women who served in combat disguised as men, colorful mural wallpaper, the republican fetish for punishing rape victims

The Atlantic put up an interesting article to note the official entry of women into combat in the U.S. military. Though they note that women have been fighting and dying in U.S. combat for quite some time, from the Civil War up to Afghanistan and and Iraq. This part of their post comes from Larry G. Eggleston’s Women in the Civil War.

1. Loretta Janeta Velazquez was a total badass. Born to a rich Cuban aristocrat, Velazquez’s wealth played a key role in her fighting for the Confederate army. When her husband, William, went off to war in 1861, Velazquez wanted so badly to be with him that she offered to fight beside him incognito. William wouldn’t hear it, and went off to war without her. Not content with life alone, Velazquez decided to use her wealth to finance and equip an infantry battalion, which she would bring to her husband to command. She cut her hair, tanned her skin, and went by the name Lt. Harry T. Buford. She went on to fight in various battles, including Bull Run and Shiloh, but her gender was twice discovered and she was discharged. So, naturally, she became a spy, with disguises in both the male and female variety.
2. It must have been hard to hide your gender while serving in the war. Take it from Lizzie Compton, who enlisted at the age of 14. Her gender was discovered seven different times. But each time, she packed up her things and moved on to another regimen. Compton was wounded twice during her service, the first time by a piece of shrapnel as she charged up a hill at Antietam.
3.  Louisa Hoffman has the distinction of serving for both the Union and Confederate armies. When the war first started, she left her home in New York to enlist (as a man, of course) in the 1st Virginia Confederate Cavalry. But, after fighting at both battles of Bull Run, she had a change of heart, and headed up north to Ohio.
4.  Mary Seaberry was said to wear a disguise and have a manner that “never gave anyone in her regiment even the slightest hint that she was not a man.” Unfortunately for her, after being admitted into a hospital with a fever, there was no way she could hide her true identity. She was discharged “on the basis of sexual incompatibility.”

Disguised as a man , Frances Clayton served many months in Missouri artillery and cavalry units. (By courtesy of the Trustees of the Boston Public Library)

The National Archives has documented 400 women who served during the Civil War. Since documentation from that era is spotty, it is possible there were many more. They did not necessarily disguise themselves as men, but many women, including Harriet Tubman served as spies during the war.

south american mural wallpaper, colorful, music

south american mural wallpaper

Photography: Renaud Marion creates those floating cars everyone’s been waiting for.

New Immoral Republican Idea: Punishing Rape Victims With Jail Time

If you’re looking for evidence that the differences between men and women are greatly exaggerated, the fact that women are equally capable as men of mind-blowing misogyny should erase all doubt. New Mexico state Rep. Cathrynn Brown proved that this week by introducing a bill aimed at throwing rape victims in jail if they refuse to honor their rapist’s right to control their body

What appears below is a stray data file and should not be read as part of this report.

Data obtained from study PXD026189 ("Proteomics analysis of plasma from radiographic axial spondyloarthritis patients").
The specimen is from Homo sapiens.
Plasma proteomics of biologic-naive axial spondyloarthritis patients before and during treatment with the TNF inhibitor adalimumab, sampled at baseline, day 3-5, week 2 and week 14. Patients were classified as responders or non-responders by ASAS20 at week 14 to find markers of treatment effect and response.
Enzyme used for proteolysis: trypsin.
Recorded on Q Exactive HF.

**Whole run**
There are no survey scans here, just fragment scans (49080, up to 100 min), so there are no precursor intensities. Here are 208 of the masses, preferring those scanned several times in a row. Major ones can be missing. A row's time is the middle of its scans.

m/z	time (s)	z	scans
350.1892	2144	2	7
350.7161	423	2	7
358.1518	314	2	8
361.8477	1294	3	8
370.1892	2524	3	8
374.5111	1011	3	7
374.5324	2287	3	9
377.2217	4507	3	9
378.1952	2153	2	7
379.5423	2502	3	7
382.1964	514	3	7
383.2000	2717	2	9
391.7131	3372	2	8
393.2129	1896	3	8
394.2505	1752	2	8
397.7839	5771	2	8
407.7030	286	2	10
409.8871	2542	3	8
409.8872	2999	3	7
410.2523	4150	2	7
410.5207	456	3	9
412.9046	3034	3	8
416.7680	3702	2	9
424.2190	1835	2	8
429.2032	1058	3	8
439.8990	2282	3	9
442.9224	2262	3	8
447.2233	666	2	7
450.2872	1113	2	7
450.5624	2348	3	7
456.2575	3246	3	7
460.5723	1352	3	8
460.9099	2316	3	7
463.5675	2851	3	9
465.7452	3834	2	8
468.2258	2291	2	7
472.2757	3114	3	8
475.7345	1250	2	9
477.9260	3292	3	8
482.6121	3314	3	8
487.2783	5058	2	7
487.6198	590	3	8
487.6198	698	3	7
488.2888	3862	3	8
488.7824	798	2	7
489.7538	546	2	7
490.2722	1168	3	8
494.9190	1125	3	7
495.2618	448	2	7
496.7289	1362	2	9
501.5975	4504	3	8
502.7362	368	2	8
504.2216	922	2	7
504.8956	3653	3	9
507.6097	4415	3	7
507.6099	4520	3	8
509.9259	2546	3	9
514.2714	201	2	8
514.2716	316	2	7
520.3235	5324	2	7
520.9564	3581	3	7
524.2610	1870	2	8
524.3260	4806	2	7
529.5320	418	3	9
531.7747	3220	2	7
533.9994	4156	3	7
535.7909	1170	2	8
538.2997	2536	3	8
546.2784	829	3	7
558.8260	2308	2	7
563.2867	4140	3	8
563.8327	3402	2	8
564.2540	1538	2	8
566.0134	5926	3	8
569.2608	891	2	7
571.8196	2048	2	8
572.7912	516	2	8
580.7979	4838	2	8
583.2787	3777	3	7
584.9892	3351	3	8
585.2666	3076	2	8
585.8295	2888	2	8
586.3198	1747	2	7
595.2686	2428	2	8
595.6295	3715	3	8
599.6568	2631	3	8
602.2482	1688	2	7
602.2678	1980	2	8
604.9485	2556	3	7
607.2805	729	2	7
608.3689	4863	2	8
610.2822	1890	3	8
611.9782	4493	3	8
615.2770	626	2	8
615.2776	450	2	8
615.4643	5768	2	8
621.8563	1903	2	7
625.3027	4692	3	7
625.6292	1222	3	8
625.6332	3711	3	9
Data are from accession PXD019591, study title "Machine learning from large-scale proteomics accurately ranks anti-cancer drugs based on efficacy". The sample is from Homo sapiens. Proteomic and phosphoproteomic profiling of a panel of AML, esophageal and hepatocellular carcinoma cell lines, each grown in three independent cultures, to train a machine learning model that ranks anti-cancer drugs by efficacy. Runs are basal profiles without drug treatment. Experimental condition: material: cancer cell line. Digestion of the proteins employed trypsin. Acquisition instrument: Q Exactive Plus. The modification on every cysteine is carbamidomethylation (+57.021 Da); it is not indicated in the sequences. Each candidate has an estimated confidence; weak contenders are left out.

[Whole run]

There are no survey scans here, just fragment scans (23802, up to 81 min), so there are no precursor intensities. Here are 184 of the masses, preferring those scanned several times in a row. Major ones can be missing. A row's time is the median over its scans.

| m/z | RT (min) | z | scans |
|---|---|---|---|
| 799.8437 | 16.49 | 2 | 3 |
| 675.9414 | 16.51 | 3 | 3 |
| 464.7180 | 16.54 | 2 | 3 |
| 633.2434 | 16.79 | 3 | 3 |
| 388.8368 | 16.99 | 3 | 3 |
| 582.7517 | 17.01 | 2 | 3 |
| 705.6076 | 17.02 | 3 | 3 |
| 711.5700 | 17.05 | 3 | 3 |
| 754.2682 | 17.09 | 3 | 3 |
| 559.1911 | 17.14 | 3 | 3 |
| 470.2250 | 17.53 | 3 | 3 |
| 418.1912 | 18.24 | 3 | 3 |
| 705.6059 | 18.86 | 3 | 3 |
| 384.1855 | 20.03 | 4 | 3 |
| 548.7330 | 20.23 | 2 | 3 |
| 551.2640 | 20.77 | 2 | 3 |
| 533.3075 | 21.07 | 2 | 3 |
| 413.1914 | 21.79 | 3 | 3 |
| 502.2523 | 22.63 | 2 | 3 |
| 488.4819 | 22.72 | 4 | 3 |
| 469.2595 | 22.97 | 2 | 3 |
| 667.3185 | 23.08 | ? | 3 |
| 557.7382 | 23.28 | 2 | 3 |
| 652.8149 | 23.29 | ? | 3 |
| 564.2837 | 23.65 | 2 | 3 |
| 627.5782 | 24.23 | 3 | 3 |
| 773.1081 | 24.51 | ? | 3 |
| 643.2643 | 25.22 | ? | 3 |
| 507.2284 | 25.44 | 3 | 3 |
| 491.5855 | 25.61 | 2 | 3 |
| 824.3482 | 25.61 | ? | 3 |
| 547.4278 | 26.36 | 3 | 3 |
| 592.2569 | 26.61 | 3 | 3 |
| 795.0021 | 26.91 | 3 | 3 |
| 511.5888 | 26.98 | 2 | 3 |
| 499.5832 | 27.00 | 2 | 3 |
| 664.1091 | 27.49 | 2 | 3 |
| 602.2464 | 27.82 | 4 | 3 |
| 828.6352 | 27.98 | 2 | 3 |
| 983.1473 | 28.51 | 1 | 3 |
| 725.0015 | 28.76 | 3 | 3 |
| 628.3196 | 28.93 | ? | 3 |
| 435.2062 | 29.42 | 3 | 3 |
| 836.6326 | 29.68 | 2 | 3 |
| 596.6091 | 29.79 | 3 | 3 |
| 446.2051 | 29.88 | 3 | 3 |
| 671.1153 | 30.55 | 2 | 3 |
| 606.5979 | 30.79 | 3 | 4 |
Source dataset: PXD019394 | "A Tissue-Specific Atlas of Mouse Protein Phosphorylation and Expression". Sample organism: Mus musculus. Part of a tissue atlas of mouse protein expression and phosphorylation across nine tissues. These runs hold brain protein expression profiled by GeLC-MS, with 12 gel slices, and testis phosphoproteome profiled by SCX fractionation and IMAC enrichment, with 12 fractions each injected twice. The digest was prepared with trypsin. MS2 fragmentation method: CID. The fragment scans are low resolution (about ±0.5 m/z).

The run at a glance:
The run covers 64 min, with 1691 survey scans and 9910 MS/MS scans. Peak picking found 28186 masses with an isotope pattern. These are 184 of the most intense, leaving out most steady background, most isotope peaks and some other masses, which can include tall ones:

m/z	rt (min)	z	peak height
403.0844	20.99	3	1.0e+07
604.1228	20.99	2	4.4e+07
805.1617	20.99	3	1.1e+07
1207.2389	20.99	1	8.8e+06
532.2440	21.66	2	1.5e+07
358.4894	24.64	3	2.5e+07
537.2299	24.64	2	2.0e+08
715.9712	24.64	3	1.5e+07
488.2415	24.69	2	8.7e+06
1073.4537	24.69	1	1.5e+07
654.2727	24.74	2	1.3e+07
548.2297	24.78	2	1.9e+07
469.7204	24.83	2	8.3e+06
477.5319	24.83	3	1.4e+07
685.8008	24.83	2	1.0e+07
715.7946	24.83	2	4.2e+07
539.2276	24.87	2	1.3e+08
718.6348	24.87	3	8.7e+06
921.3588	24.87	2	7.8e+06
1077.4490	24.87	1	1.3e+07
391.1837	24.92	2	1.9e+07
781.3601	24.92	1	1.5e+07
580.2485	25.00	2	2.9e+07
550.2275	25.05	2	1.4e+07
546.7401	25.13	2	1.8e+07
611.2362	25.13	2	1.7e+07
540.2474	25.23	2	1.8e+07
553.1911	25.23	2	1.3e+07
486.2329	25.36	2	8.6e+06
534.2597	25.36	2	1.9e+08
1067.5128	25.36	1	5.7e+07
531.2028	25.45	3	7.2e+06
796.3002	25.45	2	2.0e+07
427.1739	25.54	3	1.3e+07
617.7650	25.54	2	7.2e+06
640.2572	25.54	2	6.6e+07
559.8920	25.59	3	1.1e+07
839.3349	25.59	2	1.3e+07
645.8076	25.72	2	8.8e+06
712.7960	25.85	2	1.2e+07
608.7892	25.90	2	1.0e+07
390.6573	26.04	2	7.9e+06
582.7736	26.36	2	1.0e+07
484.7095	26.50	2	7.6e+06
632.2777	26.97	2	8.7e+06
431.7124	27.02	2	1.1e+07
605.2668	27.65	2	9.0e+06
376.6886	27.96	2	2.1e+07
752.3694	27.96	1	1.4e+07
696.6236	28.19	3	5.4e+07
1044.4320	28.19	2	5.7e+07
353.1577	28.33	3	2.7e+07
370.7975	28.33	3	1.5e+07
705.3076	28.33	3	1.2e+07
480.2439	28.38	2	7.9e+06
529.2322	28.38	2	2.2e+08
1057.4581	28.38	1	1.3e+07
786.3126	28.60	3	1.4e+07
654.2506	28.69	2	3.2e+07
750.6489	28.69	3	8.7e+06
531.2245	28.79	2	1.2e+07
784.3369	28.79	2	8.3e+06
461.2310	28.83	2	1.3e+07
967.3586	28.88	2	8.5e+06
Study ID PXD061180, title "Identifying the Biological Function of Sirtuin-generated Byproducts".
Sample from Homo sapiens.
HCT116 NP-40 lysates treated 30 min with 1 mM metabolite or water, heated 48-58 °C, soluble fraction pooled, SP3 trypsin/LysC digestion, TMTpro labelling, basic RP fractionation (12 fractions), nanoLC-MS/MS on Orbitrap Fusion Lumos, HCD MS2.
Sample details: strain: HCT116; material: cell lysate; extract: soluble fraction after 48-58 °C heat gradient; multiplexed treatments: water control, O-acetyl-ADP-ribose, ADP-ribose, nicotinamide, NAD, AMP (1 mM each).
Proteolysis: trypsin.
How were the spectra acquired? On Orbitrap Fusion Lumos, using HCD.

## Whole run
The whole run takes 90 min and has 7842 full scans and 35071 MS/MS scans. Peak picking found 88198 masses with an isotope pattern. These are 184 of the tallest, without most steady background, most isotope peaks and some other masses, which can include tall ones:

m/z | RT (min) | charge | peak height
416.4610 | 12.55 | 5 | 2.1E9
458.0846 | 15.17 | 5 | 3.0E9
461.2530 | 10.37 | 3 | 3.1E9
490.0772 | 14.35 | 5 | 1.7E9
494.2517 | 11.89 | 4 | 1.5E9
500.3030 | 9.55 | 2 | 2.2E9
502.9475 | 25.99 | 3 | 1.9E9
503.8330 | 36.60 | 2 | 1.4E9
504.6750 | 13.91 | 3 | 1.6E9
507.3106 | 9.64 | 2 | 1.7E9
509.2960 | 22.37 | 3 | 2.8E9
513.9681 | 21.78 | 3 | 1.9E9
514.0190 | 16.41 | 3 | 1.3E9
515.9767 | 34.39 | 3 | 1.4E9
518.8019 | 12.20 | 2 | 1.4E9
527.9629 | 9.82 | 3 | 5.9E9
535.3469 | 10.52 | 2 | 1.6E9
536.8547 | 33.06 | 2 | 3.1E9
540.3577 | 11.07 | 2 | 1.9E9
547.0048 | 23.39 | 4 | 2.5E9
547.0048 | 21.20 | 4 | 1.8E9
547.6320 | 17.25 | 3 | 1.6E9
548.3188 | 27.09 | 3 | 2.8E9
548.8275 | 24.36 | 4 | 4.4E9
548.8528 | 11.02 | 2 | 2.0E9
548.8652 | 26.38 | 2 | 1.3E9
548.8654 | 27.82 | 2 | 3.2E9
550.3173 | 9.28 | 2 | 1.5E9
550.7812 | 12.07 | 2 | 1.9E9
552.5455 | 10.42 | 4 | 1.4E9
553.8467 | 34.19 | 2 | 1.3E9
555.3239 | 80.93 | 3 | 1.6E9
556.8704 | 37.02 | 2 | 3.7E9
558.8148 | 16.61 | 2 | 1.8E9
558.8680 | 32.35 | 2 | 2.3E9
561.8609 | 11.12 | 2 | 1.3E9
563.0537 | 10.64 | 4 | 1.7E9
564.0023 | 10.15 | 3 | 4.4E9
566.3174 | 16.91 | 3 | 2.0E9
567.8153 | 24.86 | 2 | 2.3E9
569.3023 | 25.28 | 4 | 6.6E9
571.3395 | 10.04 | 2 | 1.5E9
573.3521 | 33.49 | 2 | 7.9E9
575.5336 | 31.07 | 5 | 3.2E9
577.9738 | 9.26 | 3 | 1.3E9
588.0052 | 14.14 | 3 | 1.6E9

Of course, the entire idea that having a rapist’s baby would somehow be treated as proof of a rape is beyond silly. After all, the defense against the charge of rape is rarely to claim that the penis didn’t go into the vagina, but to accuse the victim of consenting and then, due to the unique viciousness of women, claiming it was rape for the laughs.

[  ]…The narratives of sexual transgression and concealment that dictate how anti-choicers view abortion make this bill all the easier to understand. The possibility that women have abortions to reduce suffering in their lives, prevent economic catastrophe, or regain control over their lives are dismissed in favor of believing that an abortion means someone is hiding a sexy secret. It reduces rape to a “sexy secret” and, of course, reinforces the narrative that women are to blame for their rapes, because they are being so dirty and naughty and (rowdy?) that men have no choice but to put them in their place with some raping. (Implicit anti-choice narratives and really foul porn plots have a lot in common, which doesn’t strike me as a coincidence.) That’s why you get terms like “legitimate rape”.

The rowdy is what I think they meant to print, there are several misspellings in the column. Not a criticism from me, a master of the typo, just an acknowledgement.  Back during the senate election campaign and Todd Atkins “forcible rape” crazed lunacy, President Obama said it well, rape is rape. It is a crime. A justice system – look up the word justice there Cathrynn, is supposed to protect victims and give fair punishment to the perps, not force the victim to be an incubator for the rapist.

Norfolk and surroundings,1892

Norfolk (Virginia) and surroundings,1892. Created by   H. Wellge. Norfolk was and still is one of the world’s most important port cities. It is also home to the world’s largest Naval base.

 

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